You have a job interview scheduled. You’re stressed. You don’t know what questions to ask the interviewer, or how to properly frame your answers.

Fortunately, Molly Porter, a virtual hiring manager, is available to help.

Molly is the fictional star of a computerized virtual reality job interview training program invented by Morris Bell, PhD, professor emeritus and senior research scientist in psychiatry at Yale School of Medicine. Bell has spent over a decade working with fellow researchers and the Maryland-based company SIMmersion to develop and market the simulator to help people perfect their interview skills while they seek employment.

A new paper published in Psychiatric Services and co-authored by Bell reveals that the virtual reality interview program does provide strong support for people seeking employment, in this case people with serious mental illness who are receiving Individual Placement and Support services (IPS).

The study found that the 52 percent of people who had not found work in nine months of IPS and then used the virtual reality interview program found employment compared to 19 percent for people who didn’t use the program. Bell said the results show the program can be a useful tool for people who need help preparing for job interviews.

“People who get this training are more likely to go out on job interviews, and are more likely to get jobs more quickly,” he said. “It’s much more than you could ever get by role-playing live with somebody.”

Bell envisioned the job training program more than a decade ago. It took a couple of tries but he received a grant to fund his work. He helped write the computer script and worked with SIMmersion to develop the software, which uses an actress to portray Molly to simulate an interview.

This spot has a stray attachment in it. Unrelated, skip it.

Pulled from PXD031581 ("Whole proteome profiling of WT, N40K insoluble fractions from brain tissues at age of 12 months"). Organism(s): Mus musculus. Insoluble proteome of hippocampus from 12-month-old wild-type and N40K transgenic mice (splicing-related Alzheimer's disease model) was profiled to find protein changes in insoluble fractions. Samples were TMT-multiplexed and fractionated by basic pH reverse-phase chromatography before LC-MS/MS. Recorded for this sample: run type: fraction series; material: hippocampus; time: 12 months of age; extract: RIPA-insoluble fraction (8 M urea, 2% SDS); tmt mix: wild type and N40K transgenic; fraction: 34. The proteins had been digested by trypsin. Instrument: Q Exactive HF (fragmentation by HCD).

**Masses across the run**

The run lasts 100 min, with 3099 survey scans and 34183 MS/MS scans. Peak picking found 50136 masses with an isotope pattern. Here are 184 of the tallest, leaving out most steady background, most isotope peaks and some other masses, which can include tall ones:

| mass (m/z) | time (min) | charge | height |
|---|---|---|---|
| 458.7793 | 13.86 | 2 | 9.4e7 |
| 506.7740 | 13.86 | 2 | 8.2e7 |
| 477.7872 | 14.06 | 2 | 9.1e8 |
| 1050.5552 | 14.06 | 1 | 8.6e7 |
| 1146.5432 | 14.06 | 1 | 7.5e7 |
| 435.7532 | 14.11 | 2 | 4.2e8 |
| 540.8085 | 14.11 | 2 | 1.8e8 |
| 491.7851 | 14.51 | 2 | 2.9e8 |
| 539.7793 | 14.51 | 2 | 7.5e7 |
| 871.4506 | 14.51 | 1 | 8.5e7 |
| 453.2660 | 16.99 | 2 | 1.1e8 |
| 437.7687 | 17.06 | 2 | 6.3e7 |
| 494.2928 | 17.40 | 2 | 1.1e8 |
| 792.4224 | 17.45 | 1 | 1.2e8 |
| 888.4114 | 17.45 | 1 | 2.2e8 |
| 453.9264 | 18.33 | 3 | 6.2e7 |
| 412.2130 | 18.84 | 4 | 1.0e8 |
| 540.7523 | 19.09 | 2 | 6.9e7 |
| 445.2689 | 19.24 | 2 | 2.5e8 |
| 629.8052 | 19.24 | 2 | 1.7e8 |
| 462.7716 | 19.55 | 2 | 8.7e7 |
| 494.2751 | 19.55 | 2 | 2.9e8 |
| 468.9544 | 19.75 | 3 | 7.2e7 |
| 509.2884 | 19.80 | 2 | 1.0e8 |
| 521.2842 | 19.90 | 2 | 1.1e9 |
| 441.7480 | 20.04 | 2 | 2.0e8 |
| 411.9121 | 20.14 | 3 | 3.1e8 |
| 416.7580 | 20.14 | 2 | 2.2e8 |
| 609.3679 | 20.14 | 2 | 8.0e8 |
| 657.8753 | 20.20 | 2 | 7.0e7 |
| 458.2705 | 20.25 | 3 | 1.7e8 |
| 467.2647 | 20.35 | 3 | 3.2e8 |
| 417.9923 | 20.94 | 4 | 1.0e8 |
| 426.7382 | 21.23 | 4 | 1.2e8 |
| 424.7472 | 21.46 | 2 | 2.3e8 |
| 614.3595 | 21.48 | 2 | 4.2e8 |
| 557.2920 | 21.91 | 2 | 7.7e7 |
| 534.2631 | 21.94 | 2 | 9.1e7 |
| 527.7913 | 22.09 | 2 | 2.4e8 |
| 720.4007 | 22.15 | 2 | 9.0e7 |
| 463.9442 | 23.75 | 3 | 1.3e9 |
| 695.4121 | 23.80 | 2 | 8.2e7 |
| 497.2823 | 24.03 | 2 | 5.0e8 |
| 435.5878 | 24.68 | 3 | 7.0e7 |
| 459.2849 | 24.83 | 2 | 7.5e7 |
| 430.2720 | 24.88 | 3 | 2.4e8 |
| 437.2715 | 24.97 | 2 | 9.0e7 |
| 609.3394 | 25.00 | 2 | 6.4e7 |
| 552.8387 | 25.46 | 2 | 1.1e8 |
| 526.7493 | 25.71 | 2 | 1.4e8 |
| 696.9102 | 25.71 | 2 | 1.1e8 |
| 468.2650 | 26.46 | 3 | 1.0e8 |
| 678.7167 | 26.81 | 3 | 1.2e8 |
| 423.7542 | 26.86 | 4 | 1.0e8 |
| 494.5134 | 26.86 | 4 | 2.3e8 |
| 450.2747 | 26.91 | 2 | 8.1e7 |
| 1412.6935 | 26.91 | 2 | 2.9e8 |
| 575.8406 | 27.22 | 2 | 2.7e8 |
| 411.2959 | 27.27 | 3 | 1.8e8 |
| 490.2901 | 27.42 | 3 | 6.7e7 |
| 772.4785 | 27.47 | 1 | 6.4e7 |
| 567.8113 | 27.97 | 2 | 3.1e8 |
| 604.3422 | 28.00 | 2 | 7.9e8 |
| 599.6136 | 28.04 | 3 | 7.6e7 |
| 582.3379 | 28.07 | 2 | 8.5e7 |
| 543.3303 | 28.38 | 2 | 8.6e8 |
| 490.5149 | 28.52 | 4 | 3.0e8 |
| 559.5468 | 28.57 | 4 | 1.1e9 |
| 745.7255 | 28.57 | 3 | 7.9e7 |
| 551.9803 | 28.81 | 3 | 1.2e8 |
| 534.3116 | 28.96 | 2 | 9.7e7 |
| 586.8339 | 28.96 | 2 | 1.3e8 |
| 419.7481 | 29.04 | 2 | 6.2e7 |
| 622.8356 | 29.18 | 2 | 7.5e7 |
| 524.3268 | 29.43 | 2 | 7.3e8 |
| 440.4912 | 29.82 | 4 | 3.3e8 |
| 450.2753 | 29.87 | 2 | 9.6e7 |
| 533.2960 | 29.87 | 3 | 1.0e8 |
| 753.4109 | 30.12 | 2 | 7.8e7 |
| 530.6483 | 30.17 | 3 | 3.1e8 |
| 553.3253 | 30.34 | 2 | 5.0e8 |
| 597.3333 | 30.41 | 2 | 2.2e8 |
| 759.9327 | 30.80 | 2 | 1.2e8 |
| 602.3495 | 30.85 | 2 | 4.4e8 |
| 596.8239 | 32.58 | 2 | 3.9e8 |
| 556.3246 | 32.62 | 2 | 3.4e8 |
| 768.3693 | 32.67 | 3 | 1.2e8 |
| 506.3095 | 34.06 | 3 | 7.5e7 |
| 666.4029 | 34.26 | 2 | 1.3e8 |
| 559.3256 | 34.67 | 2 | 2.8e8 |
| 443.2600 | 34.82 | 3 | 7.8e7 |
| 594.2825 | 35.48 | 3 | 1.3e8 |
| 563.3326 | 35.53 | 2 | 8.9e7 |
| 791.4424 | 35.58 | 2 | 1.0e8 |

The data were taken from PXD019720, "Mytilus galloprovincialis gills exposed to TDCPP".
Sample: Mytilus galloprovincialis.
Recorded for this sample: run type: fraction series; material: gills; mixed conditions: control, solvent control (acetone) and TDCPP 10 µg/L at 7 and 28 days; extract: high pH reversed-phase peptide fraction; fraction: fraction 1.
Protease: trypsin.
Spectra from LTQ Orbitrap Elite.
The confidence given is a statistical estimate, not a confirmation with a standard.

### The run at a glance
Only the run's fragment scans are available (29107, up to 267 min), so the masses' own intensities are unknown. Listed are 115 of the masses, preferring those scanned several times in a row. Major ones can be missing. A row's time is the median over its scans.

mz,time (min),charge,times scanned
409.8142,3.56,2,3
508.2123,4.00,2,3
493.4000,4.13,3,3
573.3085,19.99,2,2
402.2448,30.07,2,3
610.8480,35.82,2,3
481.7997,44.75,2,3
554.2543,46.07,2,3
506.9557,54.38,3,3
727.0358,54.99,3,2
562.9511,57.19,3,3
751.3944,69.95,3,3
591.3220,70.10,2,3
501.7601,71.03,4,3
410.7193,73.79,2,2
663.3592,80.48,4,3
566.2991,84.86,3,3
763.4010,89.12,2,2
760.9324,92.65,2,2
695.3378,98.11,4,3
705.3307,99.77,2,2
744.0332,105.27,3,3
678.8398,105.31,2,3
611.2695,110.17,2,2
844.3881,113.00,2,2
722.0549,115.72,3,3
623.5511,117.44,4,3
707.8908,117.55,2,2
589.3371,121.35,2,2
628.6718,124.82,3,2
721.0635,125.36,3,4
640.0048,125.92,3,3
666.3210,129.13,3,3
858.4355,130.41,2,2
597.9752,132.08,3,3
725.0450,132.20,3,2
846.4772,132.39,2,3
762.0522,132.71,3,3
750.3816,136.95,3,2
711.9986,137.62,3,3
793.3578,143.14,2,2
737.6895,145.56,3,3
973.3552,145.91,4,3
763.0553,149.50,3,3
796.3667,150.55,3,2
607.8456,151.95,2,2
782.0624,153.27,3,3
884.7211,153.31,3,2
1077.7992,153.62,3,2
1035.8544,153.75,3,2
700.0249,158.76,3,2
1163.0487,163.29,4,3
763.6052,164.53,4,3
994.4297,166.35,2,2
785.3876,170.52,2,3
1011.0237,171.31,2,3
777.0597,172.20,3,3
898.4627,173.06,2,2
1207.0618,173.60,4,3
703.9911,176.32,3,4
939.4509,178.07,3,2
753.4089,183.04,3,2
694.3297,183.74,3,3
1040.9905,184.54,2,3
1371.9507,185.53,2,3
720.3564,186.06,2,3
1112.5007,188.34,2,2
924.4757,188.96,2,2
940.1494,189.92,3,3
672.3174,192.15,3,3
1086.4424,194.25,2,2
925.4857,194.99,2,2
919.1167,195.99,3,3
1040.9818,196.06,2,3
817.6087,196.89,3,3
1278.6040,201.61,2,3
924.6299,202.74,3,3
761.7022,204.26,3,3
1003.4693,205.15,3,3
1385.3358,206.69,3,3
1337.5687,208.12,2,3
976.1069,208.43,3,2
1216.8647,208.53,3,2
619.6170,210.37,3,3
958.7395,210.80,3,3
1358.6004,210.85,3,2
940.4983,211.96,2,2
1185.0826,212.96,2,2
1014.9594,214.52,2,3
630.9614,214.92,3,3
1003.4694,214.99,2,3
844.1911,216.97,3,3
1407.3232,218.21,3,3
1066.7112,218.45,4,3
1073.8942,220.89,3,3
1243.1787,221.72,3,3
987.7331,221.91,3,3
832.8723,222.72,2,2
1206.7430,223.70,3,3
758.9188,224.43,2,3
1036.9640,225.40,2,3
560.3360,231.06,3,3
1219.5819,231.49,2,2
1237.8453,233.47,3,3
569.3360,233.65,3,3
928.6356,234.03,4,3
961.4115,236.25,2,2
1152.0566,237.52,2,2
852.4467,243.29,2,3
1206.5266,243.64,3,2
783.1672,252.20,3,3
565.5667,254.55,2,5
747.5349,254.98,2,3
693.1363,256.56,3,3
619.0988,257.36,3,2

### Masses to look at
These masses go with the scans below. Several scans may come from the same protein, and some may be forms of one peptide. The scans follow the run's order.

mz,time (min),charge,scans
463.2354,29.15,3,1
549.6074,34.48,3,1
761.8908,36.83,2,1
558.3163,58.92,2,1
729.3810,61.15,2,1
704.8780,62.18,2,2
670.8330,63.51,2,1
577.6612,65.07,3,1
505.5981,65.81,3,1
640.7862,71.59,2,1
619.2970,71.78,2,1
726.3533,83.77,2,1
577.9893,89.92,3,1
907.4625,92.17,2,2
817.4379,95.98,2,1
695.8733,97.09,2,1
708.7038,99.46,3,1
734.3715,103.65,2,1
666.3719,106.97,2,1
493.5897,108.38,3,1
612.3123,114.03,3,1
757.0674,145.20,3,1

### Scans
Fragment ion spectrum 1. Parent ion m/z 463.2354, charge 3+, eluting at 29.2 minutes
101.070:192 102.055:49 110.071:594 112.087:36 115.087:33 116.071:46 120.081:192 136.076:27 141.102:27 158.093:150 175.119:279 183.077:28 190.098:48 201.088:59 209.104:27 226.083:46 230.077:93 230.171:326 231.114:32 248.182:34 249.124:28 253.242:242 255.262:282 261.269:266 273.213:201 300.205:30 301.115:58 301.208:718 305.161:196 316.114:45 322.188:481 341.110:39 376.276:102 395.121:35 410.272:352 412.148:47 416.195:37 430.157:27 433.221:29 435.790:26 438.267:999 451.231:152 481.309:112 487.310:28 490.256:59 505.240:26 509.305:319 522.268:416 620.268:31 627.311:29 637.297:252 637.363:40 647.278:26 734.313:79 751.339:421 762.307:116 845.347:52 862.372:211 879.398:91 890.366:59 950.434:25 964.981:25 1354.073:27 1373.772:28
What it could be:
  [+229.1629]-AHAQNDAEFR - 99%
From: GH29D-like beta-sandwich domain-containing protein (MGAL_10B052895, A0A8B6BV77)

People can practice interviewing with Molly to help build confidence for real-life interviews. Molly asks the questions and depending on the person’s answers will ask follow-ups that will vary by amount of rapport established. Better responses get friendlier questions; worse responses get more difficult questions. Feedback is provided.

“It’s fun and completely interactive online,” Bell said. “The feedback is very specific. You can go back and review the dialogue.”

The simulator also provides instruction for how to share factors that may apply to a person’s life, such as a person’s experience with mental illness, their need for accommodations, prior military experience, or involvement with the justice system.

Bell said some people become anxious when they start the program, but then become comfortable enough to try to outsmart Molly with their answers. “That’s just a sign of them getting more comfortable with it,” he said.

Based on a person’s answers, Molly can tell if the interviewee is confident, suited for the task, and reliable. “People improve in those areas they had a weakness for,” Bell said. “You are really seeing skills training in action through the feedback.”

Bell’s vision has been for the simulator to be widely used by the U.S. Department of Veterans Affairs, where he is a senior career research scientist, and by job training centers.

“Role-playing isn’t easy to do. Giving good feedback is difficult and job coaches don’t usually have the time to provide the repeated practice,” he said. “To be able to have a system that really can provide top quality job interview training with feedback and repetition is a true asset for vocational rehabilitation.”